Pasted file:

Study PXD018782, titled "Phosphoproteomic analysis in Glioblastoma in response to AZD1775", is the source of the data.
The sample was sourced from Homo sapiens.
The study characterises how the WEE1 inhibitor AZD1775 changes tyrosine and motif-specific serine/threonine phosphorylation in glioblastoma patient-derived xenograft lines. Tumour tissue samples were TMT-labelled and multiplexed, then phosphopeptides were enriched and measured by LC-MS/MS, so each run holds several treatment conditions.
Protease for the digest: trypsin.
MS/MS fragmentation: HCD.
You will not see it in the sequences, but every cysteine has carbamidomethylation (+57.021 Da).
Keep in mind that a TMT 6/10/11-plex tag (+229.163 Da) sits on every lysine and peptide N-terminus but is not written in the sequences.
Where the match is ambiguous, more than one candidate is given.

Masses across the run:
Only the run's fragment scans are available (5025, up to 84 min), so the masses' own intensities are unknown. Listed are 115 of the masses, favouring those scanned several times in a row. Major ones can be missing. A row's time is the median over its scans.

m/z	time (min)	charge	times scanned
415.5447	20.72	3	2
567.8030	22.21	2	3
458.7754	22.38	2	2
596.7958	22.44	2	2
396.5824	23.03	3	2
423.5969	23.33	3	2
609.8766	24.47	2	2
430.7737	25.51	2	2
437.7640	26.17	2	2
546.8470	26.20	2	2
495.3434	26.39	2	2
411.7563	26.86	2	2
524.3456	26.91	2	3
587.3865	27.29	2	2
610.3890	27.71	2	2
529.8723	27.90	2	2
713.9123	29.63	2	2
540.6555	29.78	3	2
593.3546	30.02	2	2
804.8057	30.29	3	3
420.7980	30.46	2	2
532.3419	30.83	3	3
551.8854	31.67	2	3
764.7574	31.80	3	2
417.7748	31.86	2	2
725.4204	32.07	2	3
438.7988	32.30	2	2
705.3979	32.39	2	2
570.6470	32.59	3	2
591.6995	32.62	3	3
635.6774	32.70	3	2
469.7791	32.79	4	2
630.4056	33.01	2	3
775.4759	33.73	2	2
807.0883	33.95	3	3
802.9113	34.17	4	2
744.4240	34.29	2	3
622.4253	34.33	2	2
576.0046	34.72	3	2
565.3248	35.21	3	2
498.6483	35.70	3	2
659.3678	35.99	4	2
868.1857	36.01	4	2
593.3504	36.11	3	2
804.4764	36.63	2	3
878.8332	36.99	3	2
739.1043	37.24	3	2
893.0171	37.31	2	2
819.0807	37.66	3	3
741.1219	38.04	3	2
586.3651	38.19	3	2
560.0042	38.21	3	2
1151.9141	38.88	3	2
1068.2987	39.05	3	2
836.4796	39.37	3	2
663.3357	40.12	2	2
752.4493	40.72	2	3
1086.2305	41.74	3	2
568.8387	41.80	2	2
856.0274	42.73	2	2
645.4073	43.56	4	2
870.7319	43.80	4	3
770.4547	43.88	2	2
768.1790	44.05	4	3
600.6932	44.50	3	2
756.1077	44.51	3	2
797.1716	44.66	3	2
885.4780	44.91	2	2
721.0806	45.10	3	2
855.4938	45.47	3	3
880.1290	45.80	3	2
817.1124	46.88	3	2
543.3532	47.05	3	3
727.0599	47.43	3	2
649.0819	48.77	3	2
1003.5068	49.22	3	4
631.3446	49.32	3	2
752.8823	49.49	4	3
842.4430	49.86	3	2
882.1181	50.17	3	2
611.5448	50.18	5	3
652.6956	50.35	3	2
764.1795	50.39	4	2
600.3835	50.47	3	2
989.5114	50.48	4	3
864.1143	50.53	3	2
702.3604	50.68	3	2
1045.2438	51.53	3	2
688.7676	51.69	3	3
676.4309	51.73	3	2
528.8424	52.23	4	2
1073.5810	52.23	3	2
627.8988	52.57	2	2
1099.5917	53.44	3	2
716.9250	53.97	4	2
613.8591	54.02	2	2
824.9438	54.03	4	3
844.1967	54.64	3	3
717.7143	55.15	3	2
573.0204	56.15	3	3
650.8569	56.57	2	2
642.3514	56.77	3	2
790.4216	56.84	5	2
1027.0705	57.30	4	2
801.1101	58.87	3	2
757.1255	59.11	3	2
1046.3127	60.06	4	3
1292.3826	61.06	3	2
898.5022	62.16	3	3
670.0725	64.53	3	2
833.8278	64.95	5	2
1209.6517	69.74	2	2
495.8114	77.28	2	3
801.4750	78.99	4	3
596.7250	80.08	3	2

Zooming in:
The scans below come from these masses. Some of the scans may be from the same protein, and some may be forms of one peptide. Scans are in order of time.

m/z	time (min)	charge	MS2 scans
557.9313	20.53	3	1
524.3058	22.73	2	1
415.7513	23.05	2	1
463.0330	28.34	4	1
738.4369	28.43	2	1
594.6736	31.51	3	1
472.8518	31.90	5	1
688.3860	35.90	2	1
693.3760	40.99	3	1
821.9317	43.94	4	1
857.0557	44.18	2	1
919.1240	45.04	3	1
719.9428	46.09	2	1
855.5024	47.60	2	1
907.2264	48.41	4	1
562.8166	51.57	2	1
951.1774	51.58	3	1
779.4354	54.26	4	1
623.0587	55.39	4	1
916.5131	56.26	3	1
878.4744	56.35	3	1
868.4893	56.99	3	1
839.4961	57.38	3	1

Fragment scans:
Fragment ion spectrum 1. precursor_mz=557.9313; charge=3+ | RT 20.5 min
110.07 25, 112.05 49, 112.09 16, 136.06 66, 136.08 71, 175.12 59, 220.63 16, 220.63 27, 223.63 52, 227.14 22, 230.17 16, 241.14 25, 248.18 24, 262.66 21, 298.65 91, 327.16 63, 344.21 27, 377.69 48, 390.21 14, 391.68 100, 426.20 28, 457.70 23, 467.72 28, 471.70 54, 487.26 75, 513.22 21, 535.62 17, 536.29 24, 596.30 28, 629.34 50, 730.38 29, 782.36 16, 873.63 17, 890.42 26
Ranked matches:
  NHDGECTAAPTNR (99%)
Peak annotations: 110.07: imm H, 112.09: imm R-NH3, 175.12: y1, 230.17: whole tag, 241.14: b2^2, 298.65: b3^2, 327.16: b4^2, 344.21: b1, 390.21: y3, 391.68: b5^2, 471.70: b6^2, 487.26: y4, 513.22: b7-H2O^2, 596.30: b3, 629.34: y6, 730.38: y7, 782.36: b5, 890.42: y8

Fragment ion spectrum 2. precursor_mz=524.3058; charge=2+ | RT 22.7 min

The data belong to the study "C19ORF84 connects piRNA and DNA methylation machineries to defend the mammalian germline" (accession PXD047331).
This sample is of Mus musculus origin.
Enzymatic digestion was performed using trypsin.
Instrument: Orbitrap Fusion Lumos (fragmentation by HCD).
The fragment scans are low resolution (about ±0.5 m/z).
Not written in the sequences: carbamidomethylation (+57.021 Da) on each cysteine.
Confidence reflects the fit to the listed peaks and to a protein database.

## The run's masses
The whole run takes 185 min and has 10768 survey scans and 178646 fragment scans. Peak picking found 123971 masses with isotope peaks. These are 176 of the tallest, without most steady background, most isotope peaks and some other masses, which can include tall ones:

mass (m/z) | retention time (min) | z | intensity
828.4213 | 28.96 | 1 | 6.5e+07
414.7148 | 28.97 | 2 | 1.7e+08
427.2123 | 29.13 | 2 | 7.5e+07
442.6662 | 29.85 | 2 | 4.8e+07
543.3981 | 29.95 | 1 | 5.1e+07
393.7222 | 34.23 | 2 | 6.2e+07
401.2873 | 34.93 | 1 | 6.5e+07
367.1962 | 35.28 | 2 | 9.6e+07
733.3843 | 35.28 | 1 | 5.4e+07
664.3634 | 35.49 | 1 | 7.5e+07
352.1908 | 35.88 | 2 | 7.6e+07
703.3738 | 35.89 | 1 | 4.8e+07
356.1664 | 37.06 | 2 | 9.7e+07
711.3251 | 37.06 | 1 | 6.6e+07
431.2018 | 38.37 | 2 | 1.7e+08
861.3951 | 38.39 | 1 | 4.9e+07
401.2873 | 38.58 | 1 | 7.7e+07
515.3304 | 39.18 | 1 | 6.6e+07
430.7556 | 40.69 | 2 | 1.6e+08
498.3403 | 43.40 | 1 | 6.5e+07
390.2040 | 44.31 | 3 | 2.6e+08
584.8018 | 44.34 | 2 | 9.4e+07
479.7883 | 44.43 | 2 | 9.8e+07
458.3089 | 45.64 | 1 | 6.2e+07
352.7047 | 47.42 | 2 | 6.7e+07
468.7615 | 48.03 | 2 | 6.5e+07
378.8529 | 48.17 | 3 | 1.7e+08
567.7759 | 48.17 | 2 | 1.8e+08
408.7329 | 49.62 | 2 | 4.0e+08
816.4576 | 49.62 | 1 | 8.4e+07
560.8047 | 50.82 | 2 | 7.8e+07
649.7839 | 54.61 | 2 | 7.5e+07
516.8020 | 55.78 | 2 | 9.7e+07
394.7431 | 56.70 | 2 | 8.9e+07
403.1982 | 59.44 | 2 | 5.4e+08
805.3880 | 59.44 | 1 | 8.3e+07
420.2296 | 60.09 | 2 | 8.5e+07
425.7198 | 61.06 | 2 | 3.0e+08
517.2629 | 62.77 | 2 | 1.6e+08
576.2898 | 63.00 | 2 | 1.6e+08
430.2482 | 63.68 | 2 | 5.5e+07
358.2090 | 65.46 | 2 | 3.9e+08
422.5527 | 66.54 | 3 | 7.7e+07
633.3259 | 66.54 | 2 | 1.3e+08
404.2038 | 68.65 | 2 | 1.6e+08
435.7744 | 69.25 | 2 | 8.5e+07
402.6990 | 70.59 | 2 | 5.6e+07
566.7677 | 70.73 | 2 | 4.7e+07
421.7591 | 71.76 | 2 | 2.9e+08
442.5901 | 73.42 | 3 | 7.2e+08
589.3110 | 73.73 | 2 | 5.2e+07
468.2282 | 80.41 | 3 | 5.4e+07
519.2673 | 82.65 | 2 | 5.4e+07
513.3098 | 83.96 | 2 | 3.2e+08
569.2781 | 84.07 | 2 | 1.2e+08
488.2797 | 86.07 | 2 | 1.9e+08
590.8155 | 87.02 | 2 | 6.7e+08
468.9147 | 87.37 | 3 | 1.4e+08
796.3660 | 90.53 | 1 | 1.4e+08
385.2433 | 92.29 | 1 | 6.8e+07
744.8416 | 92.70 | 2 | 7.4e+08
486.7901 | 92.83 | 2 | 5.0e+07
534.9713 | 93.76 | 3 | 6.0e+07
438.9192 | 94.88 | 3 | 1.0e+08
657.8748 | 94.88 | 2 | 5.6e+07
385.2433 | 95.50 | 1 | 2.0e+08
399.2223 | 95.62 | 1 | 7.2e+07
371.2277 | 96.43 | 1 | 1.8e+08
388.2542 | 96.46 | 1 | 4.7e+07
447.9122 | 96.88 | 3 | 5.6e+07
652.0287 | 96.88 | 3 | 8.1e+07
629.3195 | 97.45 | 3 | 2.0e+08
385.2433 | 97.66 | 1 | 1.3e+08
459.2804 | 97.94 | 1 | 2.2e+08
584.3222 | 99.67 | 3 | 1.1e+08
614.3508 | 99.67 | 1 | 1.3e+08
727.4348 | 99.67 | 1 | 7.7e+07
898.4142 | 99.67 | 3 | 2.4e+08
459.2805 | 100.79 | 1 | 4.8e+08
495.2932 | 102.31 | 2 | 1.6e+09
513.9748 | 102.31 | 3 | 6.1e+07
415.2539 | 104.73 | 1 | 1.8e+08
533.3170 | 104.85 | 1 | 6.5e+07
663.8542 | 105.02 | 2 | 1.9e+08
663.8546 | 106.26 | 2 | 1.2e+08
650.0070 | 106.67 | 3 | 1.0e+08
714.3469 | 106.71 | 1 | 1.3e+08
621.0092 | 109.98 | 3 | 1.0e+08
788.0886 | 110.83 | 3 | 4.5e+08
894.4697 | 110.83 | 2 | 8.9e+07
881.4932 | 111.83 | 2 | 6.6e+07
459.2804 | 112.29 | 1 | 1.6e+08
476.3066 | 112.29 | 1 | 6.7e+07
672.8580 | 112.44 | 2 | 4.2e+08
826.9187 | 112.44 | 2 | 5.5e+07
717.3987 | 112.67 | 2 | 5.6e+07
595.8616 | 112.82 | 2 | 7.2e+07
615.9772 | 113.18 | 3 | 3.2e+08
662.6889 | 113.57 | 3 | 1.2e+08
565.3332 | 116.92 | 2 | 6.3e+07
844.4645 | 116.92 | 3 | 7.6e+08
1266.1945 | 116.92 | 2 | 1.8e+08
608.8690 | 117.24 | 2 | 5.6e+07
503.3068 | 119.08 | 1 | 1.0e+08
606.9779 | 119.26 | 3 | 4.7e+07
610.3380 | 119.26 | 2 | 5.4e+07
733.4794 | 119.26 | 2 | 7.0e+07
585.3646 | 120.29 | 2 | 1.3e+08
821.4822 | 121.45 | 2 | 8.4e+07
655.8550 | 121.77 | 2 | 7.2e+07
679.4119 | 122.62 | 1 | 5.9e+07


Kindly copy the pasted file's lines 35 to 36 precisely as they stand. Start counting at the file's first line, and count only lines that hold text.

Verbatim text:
764.7574	31.80	3	2
417.7748	31.86	2	2